78 - Stamp News WA Auction selling classic material from the Commonwealth countries including Great Britain through to modern Australian errors that have only just been discovered. Attractive early Australian Kangaroos & KGV along with States material is also available. Long-established mail order dealer comprehensively covering British Isles, Europe, Scandinavia, North America, Australasia and Japan. Prompt courteous service and an extensive user-friendly website. Sydney Philatelics - Largest On-Line Shop in Australia ! – User-Friendly – 10,000 and more Philatelic Items – Just a mouse click away ! Over 100 Pages of Australasia, British Commonwealth, Booklets, Accessories.etc. Always Buying ! Est 27 Years. Browse our stock of stamps, revenues , postal history and articles on Australasia, British Commonwealth and more at Or email Search our website for full listing of stamps and Seven Seas albums and pages and other accessories. We look forward to serving you. Largest and most visited Stamp Dealer website in the Southern Hemisphere. 250 different pages of stamp bargains and archives! $4,000 prize always on offer. Worldwide stamps, covers, errors, proofs, specimens, postal stationery, philatelic literature, postcards, paper money, signed FDC-s and more in our easy to use online store. Prompt, courteous service from America. Hundreds of new items added to our site each month. Add your email address to our “early bird” notice list, so when new material is added to the site, you get first choice! We also post out a printed copy of our monthly offers, for those who do not use the internet, this service is also free. Our printed, 36 paged price list is also available, just phone write or email today for a free copy today. The leading specialist dealers in Australasian stamps and the largest private dealer (non Auction) company in Australia. New Zealand and worldwide in our Ashford Stamps postal auctions. Ask for a catalogue, or view the website. Also ask for direct sales list of NZ Chalons. World wide Postal History Bid Sales Every 2 months. Inc. Aerophilatelic, Maritime, Paquebots, Military all aspects, Polar and Commercial Mail. Interesting listings on offer. APS Member 52833-1 We stock a wide range of items from Great Britain, (Stamps, First Day Covers and Booklets), United States of America, (Stamps and First day Covers), Pacific Islands, Scandinavia, Central and South America, British Commonwealth countries pre-1953, Queen Victoria, Flight Covers and Postal Stationery.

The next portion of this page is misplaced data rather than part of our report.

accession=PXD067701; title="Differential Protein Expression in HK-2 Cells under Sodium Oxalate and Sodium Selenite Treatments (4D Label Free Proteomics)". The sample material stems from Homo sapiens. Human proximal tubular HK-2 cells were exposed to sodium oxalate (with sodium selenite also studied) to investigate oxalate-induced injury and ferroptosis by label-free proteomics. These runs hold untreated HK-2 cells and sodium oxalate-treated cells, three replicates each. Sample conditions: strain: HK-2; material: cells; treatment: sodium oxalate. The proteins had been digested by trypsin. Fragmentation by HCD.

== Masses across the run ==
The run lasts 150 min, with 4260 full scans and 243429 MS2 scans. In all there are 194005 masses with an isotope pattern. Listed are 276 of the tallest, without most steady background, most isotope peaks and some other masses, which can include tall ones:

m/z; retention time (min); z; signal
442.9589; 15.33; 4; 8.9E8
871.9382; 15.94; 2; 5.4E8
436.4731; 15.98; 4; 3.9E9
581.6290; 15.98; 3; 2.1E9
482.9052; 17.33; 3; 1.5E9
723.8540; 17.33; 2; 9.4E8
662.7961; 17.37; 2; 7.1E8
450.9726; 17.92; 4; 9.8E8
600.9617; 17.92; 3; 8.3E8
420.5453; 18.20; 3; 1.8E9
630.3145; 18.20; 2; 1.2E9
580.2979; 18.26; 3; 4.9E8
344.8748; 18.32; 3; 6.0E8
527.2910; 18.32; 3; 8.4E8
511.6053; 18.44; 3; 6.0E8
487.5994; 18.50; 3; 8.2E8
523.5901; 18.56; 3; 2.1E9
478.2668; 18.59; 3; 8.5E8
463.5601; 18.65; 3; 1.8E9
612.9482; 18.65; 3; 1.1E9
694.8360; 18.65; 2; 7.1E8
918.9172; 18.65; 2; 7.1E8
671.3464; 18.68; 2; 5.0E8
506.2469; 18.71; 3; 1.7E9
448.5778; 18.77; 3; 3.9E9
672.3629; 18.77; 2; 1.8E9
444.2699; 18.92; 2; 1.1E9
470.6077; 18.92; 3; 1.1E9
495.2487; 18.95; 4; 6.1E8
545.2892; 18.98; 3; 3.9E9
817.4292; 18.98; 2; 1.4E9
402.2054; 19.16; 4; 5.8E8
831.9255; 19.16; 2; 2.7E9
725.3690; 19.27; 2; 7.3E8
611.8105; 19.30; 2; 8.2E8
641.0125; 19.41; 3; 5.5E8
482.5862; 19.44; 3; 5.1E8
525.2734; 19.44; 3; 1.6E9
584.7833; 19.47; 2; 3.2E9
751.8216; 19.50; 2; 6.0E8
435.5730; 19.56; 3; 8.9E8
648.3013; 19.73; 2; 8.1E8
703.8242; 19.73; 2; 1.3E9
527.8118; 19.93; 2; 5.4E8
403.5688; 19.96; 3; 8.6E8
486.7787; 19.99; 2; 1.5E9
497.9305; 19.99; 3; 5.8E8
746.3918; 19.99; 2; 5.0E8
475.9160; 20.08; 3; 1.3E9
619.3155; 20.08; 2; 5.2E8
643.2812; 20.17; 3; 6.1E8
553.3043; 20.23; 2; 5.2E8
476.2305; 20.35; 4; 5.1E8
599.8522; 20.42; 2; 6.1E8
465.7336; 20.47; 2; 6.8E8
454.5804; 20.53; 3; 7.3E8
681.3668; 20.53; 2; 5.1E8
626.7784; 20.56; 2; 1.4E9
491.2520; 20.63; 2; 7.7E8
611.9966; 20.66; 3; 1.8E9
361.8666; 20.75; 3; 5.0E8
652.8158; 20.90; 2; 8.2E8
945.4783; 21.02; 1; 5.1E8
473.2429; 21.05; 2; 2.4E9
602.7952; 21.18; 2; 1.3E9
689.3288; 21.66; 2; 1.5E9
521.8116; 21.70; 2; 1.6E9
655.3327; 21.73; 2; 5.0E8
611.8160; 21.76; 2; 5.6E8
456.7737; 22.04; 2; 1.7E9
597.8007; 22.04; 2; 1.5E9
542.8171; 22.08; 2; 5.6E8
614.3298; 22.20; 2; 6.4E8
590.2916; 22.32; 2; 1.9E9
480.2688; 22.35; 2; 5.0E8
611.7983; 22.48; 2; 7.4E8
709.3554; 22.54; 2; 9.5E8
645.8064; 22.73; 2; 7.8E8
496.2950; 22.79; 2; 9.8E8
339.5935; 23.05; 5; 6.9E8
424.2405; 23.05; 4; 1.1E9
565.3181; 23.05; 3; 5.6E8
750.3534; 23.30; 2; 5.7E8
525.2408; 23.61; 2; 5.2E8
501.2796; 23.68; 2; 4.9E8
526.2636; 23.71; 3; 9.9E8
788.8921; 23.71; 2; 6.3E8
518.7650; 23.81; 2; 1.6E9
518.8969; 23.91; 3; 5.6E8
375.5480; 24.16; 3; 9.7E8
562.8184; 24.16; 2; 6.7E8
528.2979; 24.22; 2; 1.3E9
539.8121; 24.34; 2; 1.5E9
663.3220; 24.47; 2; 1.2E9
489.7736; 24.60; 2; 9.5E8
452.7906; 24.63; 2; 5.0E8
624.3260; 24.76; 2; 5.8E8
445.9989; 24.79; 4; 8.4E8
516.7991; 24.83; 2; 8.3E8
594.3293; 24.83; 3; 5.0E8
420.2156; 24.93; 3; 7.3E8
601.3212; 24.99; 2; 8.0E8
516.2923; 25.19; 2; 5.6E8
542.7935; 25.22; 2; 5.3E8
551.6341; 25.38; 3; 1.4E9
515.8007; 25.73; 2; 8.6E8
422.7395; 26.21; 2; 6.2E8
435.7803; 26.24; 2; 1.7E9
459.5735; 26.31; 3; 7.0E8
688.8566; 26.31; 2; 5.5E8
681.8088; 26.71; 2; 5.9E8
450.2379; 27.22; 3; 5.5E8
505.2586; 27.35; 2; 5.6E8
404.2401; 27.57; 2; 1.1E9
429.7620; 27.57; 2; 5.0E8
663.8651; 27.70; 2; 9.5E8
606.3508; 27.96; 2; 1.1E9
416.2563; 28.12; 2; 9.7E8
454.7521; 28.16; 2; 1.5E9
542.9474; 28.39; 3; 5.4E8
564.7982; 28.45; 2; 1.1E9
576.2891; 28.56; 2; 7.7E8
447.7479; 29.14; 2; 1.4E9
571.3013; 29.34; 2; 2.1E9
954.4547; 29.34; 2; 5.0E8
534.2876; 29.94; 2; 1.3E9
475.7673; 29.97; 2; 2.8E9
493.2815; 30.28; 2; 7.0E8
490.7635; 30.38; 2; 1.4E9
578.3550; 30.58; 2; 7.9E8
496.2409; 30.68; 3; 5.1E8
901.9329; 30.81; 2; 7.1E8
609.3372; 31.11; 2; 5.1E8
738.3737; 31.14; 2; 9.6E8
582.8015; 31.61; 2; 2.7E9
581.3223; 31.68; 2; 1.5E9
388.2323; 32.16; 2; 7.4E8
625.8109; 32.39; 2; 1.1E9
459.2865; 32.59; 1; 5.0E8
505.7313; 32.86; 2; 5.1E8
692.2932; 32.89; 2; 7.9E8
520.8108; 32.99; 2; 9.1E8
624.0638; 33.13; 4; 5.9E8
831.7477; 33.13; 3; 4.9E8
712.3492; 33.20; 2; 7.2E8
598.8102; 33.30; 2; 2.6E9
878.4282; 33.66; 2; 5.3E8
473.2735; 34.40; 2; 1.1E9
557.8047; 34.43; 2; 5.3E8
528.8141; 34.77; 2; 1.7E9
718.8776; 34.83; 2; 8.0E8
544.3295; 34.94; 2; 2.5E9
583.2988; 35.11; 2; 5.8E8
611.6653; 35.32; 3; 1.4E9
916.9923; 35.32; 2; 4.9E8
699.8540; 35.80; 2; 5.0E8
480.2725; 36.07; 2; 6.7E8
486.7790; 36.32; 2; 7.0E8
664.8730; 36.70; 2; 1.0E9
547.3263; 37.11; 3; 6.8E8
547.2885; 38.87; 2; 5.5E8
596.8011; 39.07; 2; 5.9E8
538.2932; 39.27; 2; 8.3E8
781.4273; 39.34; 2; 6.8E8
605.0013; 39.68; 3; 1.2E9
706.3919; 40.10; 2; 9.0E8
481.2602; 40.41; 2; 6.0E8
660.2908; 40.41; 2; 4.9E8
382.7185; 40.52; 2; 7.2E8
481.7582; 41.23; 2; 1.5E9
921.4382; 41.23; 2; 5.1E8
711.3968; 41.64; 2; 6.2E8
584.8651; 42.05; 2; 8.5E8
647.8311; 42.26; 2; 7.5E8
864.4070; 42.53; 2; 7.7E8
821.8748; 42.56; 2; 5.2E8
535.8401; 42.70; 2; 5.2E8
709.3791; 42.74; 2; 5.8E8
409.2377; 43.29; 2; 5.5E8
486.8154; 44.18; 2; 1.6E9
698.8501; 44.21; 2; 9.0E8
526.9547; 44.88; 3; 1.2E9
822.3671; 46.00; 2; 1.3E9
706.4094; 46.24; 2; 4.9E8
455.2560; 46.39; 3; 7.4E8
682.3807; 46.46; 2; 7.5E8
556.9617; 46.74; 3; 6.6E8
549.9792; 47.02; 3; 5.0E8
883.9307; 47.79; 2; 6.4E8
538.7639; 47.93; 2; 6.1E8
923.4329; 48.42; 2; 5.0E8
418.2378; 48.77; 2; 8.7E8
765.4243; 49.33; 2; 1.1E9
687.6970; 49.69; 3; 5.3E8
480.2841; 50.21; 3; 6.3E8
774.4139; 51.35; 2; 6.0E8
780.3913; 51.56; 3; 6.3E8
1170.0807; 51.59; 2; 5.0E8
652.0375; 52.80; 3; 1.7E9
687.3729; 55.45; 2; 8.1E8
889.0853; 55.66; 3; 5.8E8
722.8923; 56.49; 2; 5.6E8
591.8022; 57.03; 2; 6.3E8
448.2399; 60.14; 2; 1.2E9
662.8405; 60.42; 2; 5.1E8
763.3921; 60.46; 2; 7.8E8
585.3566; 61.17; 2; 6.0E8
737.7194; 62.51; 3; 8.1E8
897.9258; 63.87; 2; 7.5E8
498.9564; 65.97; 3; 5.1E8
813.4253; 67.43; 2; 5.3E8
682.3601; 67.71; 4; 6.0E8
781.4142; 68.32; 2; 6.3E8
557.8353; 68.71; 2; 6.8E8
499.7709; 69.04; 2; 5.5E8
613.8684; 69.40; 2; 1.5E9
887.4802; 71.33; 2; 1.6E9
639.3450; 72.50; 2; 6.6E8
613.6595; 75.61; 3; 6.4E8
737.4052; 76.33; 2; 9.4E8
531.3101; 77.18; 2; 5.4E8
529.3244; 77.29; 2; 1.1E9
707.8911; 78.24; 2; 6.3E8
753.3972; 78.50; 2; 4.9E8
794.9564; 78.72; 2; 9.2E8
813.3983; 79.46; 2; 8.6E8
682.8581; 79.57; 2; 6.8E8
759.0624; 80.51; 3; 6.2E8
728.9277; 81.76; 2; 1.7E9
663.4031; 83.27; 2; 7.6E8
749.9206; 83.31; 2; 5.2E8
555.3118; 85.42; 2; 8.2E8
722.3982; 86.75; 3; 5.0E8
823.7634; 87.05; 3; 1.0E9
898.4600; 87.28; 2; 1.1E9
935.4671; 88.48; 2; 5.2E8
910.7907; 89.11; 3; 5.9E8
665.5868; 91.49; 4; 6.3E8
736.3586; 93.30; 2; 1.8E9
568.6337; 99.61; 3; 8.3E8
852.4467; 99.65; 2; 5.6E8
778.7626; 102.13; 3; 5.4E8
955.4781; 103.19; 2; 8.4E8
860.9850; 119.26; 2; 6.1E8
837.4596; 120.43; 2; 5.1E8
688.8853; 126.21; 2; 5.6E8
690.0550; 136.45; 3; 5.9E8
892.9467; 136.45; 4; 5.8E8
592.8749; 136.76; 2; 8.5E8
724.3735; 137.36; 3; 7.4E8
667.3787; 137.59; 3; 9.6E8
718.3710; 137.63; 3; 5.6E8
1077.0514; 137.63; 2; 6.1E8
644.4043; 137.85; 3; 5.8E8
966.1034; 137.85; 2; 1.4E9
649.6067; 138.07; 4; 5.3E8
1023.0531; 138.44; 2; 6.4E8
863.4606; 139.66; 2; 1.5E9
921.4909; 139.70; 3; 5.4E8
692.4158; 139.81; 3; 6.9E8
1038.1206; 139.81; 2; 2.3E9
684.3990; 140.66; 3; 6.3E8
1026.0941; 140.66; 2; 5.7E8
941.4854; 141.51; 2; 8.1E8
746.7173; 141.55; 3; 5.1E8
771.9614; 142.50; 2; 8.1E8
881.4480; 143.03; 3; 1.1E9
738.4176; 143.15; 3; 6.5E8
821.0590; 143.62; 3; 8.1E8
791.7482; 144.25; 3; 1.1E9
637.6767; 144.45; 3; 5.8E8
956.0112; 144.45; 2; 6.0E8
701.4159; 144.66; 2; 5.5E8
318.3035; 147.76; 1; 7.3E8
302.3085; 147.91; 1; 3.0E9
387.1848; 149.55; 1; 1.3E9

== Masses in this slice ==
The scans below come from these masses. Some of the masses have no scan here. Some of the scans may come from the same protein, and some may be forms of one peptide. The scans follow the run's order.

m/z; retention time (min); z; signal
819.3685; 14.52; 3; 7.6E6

21ST CENTURY AUCTIONS ___________________ BILBY STAMPS & COVERS ______________________________ HALLMARK STAMPS ____________________________________ KENNEDY STAMPS P/L ______________________________ KEVIN MORGAN STAMPS AND COINS VELVET COLLECTABLES ___________ Melbourne: Sydney: NORFOLK ISLAND PHILATELIC BUREAU _______________________ PACIFIC STAMPS ____________________________________ STAMP NEWS AUSTRALASIA ________________________ STANLEY GIBBONS UK ________________________________ STATUS INTERNATIONAL ____________________________________ Stamp News - 79